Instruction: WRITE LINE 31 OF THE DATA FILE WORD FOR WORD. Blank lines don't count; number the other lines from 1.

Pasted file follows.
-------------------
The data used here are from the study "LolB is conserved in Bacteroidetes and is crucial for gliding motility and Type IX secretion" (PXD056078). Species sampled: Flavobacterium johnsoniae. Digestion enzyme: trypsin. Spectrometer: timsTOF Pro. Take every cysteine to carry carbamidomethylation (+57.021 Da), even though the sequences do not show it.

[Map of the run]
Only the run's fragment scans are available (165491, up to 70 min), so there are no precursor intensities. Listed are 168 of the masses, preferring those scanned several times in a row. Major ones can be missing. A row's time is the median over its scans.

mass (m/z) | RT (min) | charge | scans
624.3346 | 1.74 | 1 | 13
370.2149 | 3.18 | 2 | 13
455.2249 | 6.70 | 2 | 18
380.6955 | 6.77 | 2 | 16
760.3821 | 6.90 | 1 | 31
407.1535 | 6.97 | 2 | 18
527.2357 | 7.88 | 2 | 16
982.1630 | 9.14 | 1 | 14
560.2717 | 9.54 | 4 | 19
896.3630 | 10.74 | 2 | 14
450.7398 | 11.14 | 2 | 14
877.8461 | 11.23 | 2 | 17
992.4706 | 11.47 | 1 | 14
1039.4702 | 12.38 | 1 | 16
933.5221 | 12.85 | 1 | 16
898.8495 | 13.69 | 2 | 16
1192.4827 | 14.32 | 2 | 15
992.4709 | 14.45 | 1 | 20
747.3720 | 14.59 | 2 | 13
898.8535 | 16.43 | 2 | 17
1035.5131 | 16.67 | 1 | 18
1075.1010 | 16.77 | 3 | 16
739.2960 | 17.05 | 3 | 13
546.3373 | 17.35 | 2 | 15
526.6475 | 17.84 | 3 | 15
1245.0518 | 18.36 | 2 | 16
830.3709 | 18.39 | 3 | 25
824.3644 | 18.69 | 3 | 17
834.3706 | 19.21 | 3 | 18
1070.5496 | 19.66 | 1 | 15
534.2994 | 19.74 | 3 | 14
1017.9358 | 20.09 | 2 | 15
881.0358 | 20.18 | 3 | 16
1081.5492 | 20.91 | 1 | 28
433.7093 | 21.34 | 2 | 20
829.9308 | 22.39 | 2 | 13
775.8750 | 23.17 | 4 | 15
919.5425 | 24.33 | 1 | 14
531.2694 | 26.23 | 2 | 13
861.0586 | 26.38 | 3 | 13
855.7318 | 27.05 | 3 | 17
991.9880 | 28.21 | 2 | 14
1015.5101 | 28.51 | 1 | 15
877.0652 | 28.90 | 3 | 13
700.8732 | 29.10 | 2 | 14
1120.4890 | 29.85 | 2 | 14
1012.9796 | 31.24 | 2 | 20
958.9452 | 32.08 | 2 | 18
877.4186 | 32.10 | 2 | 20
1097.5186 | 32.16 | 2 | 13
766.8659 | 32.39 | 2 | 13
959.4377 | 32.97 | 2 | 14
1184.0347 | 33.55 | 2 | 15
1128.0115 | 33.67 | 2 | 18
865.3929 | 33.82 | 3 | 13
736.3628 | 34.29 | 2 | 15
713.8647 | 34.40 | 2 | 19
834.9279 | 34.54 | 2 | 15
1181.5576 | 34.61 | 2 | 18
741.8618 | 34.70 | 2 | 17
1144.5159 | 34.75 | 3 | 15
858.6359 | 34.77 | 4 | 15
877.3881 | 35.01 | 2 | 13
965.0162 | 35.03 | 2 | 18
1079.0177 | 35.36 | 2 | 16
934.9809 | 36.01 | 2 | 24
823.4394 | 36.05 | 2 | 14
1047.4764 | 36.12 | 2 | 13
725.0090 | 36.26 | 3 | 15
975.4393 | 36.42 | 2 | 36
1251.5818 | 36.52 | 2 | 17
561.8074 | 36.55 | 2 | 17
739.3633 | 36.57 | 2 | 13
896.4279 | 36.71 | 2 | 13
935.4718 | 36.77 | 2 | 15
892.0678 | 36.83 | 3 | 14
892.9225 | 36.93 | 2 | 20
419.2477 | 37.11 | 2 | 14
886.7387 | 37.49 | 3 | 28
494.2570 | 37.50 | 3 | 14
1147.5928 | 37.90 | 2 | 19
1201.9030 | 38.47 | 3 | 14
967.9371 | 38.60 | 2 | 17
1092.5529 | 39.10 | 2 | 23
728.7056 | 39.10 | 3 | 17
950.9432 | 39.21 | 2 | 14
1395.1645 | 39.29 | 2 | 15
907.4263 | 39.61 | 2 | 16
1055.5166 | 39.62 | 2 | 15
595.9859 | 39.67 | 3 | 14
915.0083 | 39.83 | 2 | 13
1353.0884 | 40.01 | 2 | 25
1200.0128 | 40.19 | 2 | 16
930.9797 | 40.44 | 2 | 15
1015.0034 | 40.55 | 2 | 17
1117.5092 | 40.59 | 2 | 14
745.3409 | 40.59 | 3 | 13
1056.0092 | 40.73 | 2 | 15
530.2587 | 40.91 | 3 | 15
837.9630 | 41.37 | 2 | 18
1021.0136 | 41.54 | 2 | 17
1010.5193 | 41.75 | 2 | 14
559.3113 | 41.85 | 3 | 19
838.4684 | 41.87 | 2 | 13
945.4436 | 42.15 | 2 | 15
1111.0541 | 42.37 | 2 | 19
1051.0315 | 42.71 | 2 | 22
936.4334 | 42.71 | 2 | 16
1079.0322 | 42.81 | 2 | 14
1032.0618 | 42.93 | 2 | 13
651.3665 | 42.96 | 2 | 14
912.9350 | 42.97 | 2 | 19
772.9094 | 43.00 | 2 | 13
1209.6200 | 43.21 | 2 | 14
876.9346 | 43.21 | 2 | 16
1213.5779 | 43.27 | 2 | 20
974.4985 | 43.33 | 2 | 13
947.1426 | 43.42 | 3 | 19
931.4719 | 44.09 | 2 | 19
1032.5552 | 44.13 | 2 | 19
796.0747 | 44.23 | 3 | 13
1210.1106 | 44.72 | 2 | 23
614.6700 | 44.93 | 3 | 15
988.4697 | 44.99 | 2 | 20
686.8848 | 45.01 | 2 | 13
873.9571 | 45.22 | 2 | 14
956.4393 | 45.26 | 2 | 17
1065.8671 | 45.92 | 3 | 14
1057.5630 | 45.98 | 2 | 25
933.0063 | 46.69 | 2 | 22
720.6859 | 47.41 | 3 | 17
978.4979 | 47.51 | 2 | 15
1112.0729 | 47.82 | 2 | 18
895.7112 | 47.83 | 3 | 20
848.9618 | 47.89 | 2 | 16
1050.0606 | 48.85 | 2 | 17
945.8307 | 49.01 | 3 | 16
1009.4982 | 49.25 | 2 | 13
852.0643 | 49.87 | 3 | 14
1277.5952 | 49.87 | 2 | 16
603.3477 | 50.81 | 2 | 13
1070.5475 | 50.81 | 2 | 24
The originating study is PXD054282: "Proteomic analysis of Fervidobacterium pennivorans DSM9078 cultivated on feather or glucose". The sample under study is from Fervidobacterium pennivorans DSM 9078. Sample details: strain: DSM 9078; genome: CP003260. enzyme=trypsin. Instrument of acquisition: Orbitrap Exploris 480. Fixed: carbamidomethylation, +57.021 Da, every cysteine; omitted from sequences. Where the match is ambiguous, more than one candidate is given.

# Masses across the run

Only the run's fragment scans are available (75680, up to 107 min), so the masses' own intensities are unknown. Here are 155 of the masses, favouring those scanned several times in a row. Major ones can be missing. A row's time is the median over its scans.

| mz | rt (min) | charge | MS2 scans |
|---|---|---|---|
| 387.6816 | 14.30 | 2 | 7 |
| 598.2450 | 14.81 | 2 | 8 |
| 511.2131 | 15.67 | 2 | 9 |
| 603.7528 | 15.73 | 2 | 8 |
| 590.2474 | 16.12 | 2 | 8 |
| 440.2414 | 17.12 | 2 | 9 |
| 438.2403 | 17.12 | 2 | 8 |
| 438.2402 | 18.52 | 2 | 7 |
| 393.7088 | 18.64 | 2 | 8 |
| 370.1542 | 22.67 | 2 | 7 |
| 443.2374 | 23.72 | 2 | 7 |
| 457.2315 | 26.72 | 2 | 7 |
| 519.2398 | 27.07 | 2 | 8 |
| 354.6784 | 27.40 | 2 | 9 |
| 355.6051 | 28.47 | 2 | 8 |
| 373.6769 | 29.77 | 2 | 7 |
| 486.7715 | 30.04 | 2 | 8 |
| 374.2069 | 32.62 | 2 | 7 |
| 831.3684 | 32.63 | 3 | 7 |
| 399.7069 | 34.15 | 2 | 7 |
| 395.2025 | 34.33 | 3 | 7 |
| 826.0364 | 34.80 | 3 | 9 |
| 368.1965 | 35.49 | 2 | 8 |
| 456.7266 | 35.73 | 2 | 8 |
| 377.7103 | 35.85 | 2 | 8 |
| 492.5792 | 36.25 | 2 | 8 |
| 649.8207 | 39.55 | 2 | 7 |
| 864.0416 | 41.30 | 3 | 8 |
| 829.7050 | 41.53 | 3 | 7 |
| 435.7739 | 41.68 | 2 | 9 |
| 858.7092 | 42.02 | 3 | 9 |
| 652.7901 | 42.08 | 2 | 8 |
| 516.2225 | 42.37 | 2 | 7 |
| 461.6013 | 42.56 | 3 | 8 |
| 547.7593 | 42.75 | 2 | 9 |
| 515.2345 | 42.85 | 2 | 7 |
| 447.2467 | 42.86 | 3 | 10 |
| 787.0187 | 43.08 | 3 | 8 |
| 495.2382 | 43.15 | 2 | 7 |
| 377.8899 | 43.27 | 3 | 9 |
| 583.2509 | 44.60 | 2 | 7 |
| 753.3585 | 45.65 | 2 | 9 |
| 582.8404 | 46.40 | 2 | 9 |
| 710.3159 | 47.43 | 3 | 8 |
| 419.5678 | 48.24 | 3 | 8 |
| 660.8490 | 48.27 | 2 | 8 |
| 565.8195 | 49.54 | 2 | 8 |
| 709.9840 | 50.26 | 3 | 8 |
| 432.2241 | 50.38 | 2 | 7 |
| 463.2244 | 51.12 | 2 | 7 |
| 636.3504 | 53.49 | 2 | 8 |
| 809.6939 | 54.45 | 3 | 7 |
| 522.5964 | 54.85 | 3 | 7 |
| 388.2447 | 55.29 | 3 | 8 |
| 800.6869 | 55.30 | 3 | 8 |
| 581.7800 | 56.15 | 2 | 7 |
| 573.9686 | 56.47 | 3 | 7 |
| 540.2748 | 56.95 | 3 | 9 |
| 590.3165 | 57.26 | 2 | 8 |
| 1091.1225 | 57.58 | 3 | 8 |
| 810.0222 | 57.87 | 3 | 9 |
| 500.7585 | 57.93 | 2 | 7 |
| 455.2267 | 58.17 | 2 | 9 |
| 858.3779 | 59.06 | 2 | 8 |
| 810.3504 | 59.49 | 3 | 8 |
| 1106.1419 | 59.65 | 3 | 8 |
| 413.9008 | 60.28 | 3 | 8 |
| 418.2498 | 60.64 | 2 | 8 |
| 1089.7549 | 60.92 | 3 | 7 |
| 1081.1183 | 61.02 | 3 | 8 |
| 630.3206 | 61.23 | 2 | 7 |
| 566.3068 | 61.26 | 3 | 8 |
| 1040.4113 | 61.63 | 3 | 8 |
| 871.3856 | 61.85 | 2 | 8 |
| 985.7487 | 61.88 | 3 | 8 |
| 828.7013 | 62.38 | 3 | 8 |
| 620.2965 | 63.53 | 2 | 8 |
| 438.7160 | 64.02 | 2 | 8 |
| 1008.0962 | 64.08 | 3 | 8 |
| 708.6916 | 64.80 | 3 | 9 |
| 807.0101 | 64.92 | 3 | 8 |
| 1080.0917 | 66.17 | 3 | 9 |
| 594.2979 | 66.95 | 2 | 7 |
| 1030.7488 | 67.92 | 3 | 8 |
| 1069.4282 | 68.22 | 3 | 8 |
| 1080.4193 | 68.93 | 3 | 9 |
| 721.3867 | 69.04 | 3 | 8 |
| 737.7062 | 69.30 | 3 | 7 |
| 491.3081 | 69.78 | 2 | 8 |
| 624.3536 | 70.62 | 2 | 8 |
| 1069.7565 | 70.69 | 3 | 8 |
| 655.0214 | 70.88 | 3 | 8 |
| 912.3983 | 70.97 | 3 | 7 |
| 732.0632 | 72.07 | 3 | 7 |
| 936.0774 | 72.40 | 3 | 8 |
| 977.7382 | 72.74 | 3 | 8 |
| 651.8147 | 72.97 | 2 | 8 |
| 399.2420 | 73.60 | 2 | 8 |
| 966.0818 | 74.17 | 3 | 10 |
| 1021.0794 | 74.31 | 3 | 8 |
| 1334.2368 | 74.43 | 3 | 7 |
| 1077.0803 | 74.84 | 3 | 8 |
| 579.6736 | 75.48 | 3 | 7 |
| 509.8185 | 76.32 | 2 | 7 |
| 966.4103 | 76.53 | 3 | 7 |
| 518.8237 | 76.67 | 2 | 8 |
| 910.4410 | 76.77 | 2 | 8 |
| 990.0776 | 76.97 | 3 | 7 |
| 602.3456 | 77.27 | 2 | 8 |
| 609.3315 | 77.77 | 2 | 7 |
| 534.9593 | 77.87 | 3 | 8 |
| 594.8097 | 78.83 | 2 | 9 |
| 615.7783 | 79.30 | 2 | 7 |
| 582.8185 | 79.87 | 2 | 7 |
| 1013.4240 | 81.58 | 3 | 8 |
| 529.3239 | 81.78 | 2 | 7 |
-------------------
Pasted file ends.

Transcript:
830.3709 | 18.39 | 3 | 25